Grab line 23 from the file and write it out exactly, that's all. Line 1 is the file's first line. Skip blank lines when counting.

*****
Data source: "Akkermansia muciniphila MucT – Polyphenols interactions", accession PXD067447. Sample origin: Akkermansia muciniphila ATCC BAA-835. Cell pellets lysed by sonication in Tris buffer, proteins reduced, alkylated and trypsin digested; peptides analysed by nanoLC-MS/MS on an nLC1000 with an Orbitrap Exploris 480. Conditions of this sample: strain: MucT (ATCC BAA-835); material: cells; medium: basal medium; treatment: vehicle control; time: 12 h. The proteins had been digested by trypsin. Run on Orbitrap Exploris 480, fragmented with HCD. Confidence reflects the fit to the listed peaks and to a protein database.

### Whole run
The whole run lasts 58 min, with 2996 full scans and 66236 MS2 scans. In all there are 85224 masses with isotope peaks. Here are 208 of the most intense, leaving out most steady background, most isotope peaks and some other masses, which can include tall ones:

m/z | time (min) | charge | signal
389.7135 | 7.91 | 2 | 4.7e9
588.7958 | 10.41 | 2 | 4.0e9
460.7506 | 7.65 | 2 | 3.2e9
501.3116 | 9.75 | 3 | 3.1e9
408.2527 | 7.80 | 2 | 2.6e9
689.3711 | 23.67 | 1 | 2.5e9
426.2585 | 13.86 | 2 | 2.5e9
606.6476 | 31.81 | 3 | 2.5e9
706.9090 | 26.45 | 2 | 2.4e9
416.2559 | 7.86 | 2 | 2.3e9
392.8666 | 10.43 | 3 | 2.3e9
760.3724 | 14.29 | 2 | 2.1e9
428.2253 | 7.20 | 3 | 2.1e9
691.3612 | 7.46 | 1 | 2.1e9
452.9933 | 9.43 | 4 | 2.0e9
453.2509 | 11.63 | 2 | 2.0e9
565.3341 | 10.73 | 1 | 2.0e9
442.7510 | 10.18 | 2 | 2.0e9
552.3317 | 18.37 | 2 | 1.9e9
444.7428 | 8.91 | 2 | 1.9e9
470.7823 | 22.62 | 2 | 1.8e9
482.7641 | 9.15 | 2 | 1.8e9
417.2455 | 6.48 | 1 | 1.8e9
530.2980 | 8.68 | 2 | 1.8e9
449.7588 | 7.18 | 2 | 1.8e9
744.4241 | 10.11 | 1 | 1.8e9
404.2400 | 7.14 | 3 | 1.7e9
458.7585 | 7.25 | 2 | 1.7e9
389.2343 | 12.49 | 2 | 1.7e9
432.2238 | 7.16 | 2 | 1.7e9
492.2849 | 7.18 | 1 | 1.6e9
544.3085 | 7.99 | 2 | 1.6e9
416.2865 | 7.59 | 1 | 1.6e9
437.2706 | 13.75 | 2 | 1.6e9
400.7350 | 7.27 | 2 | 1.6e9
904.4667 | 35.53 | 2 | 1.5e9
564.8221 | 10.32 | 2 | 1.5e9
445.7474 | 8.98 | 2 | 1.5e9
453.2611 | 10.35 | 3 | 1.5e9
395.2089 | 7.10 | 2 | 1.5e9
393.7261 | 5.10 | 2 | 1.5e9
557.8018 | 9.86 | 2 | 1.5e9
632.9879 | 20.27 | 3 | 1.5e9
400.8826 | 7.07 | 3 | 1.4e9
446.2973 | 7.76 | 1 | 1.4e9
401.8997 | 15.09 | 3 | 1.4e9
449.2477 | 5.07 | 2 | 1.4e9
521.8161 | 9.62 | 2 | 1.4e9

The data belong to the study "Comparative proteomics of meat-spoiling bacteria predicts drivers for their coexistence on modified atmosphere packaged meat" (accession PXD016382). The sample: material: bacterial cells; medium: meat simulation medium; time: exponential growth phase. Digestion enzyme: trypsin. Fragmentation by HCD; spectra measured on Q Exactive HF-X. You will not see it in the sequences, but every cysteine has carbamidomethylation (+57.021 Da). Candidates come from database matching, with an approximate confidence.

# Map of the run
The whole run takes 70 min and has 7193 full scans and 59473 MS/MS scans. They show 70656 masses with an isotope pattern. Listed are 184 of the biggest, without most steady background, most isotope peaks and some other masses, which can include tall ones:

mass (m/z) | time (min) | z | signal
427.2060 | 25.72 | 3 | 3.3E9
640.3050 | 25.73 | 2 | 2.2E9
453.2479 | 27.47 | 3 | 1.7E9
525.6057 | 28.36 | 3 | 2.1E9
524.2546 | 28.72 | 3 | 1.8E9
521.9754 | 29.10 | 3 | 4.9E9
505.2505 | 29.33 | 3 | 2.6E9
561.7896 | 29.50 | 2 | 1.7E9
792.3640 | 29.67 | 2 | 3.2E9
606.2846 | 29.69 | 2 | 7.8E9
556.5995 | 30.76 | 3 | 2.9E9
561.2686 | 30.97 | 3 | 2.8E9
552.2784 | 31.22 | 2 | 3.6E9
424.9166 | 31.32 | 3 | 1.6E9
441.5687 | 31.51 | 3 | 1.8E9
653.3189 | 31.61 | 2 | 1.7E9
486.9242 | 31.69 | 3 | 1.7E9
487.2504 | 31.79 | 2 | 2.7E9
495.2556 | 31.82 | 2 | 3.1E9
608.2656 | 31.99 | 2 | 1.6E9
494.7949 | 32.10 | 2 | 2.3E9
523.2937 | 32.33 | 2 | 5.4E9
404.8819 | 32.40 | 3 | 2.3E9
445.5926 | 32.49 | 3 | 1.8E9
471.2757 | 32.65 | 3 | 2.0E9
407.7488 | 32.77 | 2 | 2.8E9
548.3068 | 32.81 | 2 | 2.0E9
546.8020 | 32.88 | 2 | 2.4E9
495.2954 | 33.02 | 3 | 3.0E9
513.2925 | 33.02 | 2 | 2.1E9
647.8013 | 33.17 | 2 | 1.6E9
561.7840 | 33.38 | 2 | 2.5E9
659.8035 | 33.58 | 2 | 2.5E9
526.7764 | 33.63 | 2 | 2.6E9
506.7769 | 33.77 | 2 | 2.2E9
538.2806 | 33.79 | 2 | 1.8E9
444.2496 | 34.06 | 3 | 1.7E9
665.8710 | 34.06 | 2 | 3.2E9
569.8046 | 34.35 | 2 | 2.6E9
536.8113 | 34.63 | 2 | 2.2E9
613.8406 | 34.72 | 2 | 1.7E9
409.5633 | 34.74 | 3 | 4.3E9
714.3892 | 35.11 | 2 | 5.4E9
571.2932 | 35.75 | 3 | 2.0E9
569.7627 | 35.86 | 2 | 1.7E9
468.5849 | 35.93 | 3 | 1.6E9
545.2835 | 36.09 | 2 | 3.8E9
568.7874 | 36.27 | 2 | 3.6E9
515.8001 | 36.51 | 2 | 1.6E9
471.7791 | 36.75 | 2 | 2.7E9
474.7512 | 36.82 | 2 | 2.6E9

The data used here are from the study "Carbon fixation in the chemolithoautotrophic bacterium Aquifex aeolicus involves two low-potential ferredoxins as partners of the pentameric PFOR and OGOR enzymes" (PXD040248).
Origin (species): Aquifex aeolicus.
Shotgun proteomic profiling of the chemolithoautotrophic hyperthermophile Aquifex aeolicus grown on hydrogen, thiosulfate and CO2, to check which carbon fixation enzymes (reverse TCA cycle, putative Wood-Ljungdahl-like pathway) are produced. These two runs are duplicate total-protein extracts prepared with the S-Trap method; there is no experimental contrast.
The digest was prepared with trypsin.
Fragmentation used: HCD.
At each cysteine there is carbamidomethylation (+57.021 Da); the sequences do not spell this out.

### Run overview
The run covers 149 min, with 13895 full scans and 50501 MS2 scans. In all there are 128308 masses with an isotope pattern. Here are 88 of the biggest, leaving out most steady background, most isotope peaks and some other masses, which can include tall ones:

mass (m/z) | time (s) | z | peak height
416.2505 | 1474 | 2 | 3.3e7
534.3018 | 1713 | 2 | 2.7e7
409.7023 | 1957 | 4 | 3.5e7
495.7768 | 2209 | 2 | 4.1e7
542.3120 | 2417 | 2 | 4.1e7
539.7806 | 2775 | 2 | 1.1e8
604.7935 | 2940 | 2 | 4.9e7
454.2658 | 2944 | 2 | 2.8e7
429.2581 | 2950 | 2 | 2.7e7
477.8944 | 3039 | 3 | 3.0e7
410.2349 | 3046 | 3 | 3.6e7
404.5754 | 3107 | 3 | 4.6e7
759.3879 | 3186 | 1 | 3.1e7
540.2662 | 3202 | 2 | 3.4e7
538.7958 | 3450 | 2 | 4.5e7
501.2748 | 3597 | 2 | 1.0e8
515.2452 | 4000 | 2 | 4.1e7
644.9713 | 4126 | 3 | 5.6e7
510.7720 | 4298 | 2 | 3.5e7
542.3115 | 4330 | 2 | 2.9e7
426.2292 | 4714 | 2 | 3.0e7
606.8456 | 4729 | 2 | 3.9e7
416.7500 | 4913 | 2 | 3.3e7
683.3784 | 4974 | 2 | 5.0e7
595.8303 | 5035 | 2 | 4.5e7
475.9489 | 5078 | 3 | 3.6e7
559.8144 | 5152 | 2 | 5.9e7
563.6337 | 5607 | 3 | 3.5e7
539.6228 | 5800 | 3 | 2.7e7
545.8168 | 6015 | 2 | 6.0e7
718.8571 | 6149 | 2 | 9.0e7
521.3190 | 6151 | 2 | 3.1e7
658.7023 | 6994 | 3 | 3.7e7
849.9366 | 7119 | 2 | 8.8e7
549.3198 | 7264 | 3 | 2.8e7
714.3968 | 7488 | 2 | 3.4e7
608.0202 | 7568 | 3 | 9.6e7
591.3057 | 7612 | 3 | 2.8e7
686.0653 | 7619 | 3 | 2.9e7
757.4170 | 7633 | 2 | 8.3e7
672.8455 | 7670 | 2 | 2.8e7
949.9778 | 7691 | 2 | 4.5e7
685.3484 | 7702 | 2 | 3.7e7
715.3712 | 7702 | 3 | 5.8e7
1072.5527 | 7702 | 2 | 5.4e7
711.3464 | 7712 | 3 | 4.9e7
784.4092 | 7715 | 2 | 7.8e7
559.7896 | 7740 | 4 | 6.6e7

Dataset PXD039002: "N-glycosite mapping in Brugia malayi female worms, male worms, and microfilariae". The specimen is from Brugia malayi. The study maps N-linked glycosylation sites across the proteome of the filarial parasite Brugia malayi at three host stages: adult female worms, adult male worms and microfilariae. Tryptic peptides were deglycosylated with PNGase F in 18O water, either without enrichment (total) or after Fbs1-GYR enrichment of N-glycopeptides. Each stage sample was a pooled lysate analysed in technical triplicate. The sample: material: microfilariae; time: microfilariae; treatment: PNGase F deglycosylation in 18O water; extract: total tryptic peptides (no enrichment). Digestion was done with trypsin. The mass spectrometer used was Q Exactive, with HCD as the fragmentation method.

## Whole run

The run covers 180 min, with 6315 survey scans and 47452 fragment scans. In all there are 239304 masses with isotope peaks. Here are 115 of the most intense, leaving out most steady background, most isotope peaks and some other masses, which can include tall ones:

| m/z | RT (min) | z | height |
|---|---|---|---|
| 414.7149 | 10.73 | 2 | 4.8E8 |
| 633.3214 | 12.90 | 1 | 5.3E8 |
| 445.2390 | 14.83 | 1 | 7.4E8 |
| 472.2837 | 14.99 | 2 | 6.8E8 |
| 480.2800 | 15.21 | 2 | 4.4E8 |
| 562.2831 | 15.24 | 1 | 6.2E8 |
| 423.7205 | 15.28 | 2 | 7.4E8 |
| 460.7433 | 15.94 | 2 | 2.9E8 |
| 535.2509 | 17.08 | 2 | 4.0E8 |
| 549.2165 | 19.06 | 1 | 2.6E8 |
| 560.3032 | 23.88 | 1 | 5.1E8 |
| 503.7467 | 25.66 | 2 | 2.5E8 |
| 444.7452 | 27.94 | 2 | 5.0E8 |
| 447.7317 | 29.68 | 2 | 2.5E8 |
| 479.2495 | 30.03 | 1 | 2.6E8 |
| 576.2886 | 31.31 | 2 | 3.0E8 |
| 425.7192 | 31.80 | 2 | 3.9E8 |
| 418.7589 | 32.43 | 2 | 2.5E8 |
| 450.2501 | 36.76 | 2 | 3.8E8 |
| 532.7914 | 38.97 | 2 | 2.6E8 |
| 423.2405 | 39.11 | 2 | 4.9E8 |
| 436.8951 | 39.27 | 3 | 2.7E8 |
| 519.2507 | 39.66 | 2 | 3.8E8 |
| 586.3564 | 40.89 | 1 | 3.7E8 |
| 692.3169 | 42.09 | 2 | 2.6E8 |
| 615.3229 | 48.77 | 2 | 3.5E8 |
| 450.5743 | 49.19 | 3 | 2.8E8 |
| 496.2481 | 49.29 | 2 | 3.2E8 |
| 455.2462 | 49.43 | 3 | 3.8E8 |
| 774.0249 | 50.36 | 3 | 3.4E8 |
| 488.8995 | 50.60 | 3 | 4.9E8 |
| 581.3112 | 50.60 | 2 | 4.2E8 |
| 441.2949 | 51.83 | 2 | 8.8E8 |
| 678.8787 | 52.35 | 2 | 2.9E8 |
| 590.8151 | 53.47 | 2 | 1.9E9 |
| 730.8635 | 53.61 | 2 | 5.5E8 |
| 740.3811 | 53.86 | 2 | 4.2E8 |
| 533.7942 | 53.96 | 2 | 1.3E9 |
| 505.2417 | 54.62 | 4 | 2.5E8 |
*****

552.3317 | 18.37 | 2 | 1.9e9